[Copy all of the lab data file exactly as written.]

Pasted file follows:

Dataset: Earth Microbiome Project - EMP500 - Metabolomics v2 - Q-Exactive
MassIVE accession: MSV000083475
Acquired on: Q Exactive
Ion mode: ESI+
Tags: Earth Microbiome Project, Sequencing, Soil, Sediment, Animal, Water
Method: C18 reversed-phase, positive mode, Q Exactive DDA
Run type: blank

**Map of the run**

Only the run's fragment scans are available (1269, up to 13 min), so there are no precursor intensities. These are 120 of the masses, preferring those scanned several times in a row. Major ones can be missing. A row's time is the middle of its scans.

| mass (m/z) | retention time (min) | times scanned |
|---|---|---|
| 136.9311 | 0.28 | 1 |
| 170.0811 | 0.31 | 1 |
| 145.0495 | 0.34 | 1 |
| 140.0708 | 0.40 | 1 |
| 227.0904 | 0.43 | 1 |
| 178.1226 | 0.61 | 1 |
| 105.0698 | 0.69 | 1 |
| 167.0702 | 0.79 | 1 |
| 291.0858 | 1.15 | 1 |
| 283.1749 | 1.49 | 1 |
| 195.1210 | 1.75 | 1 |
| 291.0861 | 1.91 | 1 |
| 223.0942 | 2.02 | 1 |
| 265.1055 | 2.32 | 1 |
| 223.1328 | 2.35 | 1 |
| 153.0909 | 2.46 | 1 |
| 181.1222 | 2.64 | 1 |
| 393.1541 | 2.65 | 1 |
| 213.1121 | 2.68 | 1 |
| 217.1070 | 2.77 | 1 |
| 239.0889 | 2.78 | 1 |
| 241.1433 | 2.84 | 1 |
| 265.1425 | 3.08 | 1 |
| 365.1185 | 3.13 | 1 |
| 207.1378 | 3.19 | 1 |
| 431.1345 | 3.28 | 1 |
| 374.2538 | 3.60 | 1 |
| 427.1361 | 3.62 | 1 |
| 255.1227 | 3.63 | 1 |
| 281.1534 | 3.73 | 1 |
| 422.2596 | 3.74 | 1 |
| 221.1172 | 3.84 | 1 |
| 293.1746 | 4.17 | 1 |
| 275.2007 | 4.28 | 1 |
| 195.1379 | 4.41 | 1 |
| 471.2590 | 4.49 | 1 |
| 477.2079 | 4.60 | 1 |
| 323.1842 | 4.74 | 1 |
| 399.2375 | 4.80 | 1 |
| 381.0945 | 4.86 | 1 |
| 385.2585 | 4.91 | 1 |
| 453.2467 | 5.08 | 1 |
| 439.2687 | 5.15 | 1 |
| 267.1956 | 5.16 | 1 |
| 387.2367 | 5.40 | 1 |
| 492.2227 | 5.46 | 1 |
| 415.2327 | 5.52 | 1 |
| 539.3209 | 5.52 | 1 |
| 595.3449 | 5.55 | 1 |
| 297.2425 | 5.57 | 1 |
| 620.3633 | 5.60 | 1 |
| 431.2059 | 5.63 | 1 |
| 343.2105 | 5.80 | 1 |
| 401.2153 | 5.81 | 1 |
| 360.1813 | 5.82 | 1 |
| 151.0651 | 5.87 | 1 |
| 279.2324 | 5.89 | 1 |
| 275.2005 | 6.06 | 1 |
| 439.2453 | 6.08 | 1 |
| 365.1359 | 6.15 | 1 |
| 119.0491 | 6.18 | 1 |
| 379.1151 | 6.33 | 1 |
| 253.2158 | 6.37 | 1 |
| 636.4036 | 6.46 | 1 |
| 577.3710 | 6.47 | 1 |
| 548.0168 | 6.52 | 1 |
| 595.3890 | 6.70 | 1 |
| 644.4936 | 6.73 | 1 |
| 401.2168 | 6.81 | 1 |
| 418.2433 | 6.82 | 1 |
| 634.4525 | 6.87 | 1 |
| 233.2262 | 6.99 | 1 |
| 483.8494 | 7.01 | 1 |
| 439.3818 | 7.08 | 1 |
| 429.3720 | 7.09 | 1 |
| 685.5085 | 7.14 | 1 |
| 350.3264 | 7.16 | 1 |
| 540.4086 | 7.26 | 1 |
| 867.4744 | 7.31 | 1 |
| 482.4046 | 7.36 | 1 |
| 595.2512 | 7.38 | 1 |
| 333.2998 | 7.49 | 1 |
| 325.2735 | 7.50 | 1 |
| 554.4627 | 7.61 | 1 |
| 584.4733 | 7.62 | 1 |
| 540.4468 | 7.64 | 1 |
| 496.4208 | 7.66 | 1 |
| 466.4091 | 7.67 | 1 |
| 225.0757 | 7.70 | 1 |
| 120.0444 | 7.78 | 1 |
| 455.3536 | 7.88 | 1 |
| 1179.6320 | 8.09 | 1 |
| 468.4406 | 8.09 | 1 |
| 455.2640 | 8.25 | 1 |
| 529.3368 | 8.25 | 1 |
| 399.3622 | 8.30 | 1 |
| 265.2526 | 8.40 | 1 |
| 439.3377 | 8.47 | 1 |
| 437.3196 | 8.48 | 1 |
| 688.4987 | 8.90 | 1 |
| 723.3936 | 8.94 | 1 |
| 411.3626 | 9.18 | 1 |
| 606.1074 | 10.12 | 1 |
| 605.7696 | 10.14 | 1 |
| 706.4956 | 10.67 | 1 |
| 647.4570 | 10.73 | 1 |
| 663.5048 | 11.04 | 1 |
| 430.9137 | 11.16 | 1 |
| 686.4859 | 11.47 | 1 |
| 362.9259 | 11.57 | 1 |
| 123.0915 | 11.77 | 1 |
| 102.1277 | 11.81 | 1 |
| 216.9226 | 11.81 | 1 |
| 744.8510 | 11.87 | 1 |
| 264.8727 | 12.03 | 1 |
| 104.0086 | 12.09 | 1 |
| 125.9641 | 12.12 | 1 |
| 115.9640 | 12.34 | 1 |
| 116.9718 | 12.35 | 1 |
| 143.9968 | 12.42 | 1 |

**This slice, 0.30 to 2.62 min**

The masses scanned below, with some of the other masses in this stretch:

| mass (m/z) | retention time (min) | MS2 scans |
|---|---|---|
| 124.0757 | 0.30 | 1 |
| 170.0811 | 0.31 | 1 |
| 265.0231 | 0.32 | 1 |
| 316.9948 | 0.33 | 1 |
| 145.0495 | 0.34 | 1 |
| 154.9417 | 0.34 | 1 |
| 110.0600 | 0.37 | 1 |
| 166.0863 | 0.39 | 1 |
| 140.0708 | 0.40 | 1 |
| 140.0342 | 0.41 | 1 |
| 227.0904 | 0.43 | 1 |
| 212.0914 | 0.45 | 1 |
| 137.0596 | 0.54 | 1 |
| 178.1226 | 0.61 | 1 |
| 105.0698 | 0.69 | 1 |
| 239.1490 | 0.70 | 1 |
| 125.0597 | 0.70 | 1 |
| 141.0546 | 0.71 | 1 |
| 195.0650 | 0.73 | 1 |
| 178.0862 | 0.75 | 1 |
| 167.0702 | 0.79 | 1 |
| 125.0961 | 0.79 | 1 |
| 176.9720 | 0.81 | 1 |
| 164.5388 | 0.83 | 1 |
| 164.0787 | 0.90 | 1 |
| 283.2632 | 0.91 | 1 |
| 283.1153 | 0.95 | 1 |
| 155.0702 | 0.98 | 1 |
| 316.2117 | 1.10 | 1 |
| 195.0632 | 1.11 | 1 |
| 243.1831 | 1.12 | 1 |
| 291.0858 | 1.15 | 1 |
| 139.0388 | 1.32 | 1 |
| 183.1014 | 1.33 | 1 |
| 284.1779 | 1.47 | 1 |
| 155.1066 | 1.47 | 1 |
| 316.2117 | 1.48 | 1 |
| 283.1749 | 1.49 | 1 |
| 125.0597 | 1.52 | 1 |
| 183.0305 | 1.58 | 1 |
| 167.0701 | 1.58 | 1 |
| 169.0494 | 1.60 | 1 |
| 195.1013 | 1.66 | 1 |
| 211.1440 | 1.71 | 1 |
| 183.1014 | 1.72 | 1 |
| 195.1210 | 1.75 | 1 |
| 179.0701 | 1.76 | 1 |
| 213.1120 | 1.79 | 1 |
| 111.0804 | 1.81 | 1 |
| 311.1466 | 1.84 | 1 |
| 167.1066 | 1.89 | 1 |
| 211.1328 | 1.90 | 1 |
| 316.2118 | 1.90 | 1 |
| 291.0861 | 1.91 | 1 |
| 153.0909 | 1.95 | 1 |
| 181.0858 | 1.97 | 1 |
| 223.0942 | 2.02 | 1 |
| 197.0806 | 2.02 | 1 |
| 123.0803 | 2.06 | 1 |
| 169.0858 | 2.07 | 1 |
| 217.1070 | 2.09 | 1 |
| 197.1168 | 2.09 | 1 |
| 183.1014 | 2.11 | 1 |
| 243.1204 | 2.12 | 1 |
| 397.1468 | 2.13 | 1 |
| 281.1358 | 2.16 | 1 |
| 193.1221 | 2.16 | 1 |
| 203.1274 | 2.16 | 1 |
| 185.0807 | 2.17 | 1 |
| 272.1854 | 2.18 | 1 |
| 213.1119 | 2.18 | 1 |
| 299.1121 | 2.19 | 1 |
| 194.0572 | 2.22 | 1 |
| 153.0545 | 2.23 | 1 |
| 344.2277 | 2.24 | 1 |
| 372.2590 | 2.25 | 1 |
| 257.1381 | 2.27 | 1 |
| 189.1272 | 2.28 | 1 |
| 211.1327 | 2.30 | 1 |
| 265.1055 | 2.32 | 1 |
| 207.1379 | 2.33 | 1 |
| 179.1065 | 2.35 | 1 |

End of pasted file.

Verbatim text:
Dataset: Earth Microbiome Project - EMP500 - Metabolomics v2 - Q-Exactive
MassIVE accession: MSV000083475
Acquired on: Q Exactive
Ion mode: ESI+
Tags: Earth Microbiome Project, Sequencing, Soil, Sediment, Animal, Water
Method: C18 reversed-phase, positive mode, Q Exactive DDA
Run type: blank

**Map of the run**

Only the run's fragment scans are available (1269, up to 13 min), so there are no precursor intensities. These are 120 of the masses, preferring those scanned several times in a row. Major ones can be missing. A row's time is the middle of its scans.

| mass (m/z) | retention time (min) | times scanned |
|---|---|---|
| 136.9311 | 0.28 | 1 |
| 170.0811 | 0.31 | 1 |
| 145.0495 | 0.34 | 1 |
| 140.0708 | 0.40 | 1 |
| 227.0904 | 0.43 | 1 |
| 178.1226 | 0.61 | 1 |
| 105.0698 | 0.69 | 1 |
| 167.0702 | 0.79 | 1 |
| 291.0858 | 1.15 | 1 |
| 283.1749 | 1.49 | 1 |
| 195.1210 | 1.75 | 1 |
| 291.0861 | 1.91 | 1 |
| 223.0942 | 2.02 | 1 |
| 265.1055 | 2.32 | 1 |
| 223.1328 | 2.35 | 1 |
| 153.0909 | 2.46 | 1 |
| 181.1222 | 2.64 | 1 |
| 393.1541 | 2.65 | 1 |
| 213.1121 | 2.68 | 1 |
| 217.1070 | 2.77 | 1 |
| 239.0889 | 2.78 | 1 |
| 241.1433 | 2.84 | 1 |
| 265.1425 | 3.08 | 1 |
| 365.1185 | 3.13 | 1 |
| 207.1378 | 3.19 | 1 |
| 431.1345 | 3.28 | 1 |
| 374.2538 | 3.60 | 1 |
| 427.1361 | 3.62 | 1 |
| 255.1227 | 3.63 | 1 |
| 281.1534 | 3.73 | 1 |
| 422.2596 | 3.74 | 1 |
| 221.1172 | 3.84 | 1 |
| 293.1746 | 4.17 | 1 |
| 275.2007 | 4.28 | 1 |
| 195.1379 | 4.41 | 1 |
| 471.2590 | 4.49 | 1 |
| 477.2079 | 4.60 | 1 |
| 323.1842 | 4.74 | 1 |
| 399.2375 | 4.80 | 1 |
| 381.0945 | 4.86 | 1 |
| 385.2585 | 4.91 | 1 |
| 453.2467 | 5.08 | 1 |
| 439.2687 | 5.15 | 1 |
| 267.1956 | 5.16 | 1 |
| 387.2367 | 5.40 | 1 |
| 492.2227 | 5.46 | 1 |
| 415.2327 | 5.52 | 1 |
| 539.3209 | 5.52 | 1 |
| 595.3449 | 5.55 | 1 |
| 297.2425 | 5.57 | 1 |
| 620.3633 | 5.60 | 1 |
| 431.2059 | 5.63 | 1 |
| 343.2105 | 5.80 | 1 |
| 401.2153 | 5.81 | 1 |
| 360.1813 | 5.82 | 1 |
| 151.0651 | 5.87 | 1 |
| 279.2324 | 5.89 | 1 |
| 275.2005 | 6.06 | 1 |
| 439.2453 | 6.08 | 1 |
| 365.1359 | 6.15 | 1 |
| 119.0491 | 6.18 | 1 |
| 379.1151 | 6.33 | 1 |
| 253.2158 | 6.37 | 1 |
| 636.4036 | 6.46 | 1 |
| 577.3710 | 6.47 | 1 |
| 548.0168 | 6.52 | 1 |
| 595.3890 | 6.70 | 1 |
| 644.4936 | 6.73 | 1 |
| 401.2168 | 6.81 | 1 |
| 418.2433 | 6.82 | 1 |
| 634.4525 | 6.87 | 1 |
| 233.2262 | 6.99 | 1 |
| 483.8494 | 7.01 | 1 |
| 439.3818 | 7.08 | 1 |
| 429.3720 | 7.09 | 1 |
| 685.5085 | 7.14 | 1 |
| 350.3264 | 7.16 | 1 |
| 540.4086 | 7.26 | 1 |
| 867.4744 | 7.31 | 1 |
| 482.4046 | 7.36 | 1 |
| 595.2512 | 7.38 | 1 |
| 333.2998 | 7.49 | 1 |
| 325.2735 | 7.50 | 1 |
| 554.4627 | 7.61 | 1 |
| 584.4733 | 7.62 | 1 |
| 540.4468 | 7.64 | 1 |
| 496.4208 | 7.66 | 1 |
| 466.4091 | 7.67 | 1 |
| 225.0757 | 7.70 | 1 |
| 120.0444 | 7.78 | 1 |
| 455.3536 | 7.88 | 1 |
| 1179.6320 | 8.09 | 1 |
| 468.4406 | 8.09 | 1 |
| 455.2640 | 8.25 | 1 |
| 529.3368 | 8.25 | 1 |
| 399.3622 | 8.30 | 1 |
| 265.2526 | 8.40 | 1 |
| 439.3377 | 8.47 | 1 |
| 437.3196 | 8.48 | 1 |
| 688.4987 | 8.90 | 1 |
| 723.3936 | 8.94 | 1 |
| 411.3626 | 9.18 | 1 |
| 606.1074 | 10.12 | 1 |
| 605.7696 | 10.14 | 1 |
| 706.4956 | 10.67 | 1 |
| 647.4570 | 10.73 | 1 |
| 663.5048 | 11.04 | 1 |
| 430.9137 | 11.16 | 1 |
| 686.4859 | 11.47 | 1 |
| 362.9259 | 11.57 | 1 |
| 123.0915 | 11.77 | 1 |
| 102.1277 | 11.81 | 1 |
| 216.9226 | 11.81 | 1 |
| 744.8510 | 11.87 | 1 |
| 264.8727 | 12.03 | 1 |
| 104.0086 | 12.09 | 1 |
| 125.9641 | 12.12 | 1 |
| 115.9640 | 12.34 | 1 |
| 116.9718 | 12.35 | 1 |
| 143.9968 | 12.42 | 1 |

**This slice, 0.30 to 2.62 min**

The masses scanned below, with some of the other masses in this stretch:

| mass (m/z) | retention time (min) | MS2 scans |
|---|---|---|
| 124.0757 | 0.30 | 1 |
| 170.0811 | 0.31 | 1 |
| 265.0231 | 0.32 | 1 |
| 316.9948 | 0.33 | 1 |
| 145.0495 | 0.34 | 1 |
| 154.9417 | 0.34 | 1 |
| 110.0600 | 0.37 | 1 |
| 166.0863 | 0.39 | 1 |
| 140.0708 | 0.40 | 1 |
| 140.0342 | 0.41 | 1 |
| 227.0904 | 0.43 | 1 |
| 212.0914 | 0.45 | 1 |
| 137.0596 | 0.54 | 1 |
| 178.1226 | 0.61 | 1 |
| 105.0698 | 0.69 | 1 |
| 239.1490 | 0.70 | 1 |
| 125.0597 | 0.70 | 1 |
| 141.0546 | 0.71 | 1 |
| 195.0650 | 0.73 | 1 |
| 178.0862 | 0.75 | 1 |
| 167.0702 | 0.79 | 1 |
| 125.0961 | 0.79 | 1 |
| 176.9720 | 0.81 | 1 |
| 164.5388 | 0.83 | 1 |
| 164.0787 | 0.90 | 1 |
| 283.2632 | 0.91 | 1 |
| 283.1153 | 0.95 | 1 |
| 155.0702 | 0.98 | 1 |
| 316.2117 | 1.10 | 1 |
| 195.0632 | 1.11 | 1 |
| 243.1831 | 1.12 | 1 |
| 291.0858 | 1.15 | 1 |
| 139.0388 | 1.32 | 1 |
| 183.1014 | 1.33 | 1 |
| 284.1779 | 1.47 | 1 |
| 155.1066 | 1.47 | 1 |
| 316.2117 | 1.48 | 1 |
| 283.1749 | 1.49 | 1 |
| 125.0597 | 1.52 | 1 |
| 183.0305 | 1.58 | 1 |
| 167.0701 | 1.58 | 1 |
| 169.0494 | 1.60 | 1 |
| 195.1013 | 1.66 | 1 |
| 211.1440 | 1.71 | 1 |
| 183.1014 | 1.72 | 1 |
| 195.1210 | 1.75 | 1 |
| 179.0701 | 1.76 | 1 |
| 213.1120 | 1.79 | 1 |
| 111.0804 | 1.81 | 1 |
| 311.1466 | 1.84 | 1 |
| 167.1066 | 1.89 | 1 |
| 211.1328 | 1.90 | 1 |
| 316.2118 | 1.90 | 1 |
| 291.0861 | 1.91 | 1 |
| 153.0909 | 1.95 | 1 |
| 181.0858 | 1.97 | 1 |
| 223.0942 | 2.02 | 1 |
| 197.0806 | 2.02 | 1 |
| 123.0803 | 2.06 | 1 |
| 169.0858 | 2.07 | 1 |
| 217.1070 | 2.09 | 1 |
| 197.1168 | 2.09 | 1 |
| 183.1014 | 2.11 | 1 |
| 243.1204 | 2.12 | 1 |
| 397.1468 | 2.13 | 1 |
| 281.1358 | 2.16 | 1 |
| 193.1221 | 2.16 | 1 |
| 203.1274 | 2.16 | 1 |
| 185.0807 | 2.17 | 1 |
| 272.1854 | 2.18 | 1 |
| 213.1119 | 2.18 | 1 |
| 299.1121 | 2.19 | 1 |
| 194.0572 | 2.22 | 1 |
| 153.0545 | 2.23 | 1 |
| 344.2277 | 2.24 | 1 |
| 372.2590 | 2.25 | 1 |
| 257.1381 | 2.27 | 1 |
| 189.1272 | 2.28 | 1 |
| 211.1327 | 2.30 | 1 |
| 265.1055 | 2.32 | 1 |
| 207.1379 | 2.33 | 1 |
| 179.1065 | 2.35 | 1 |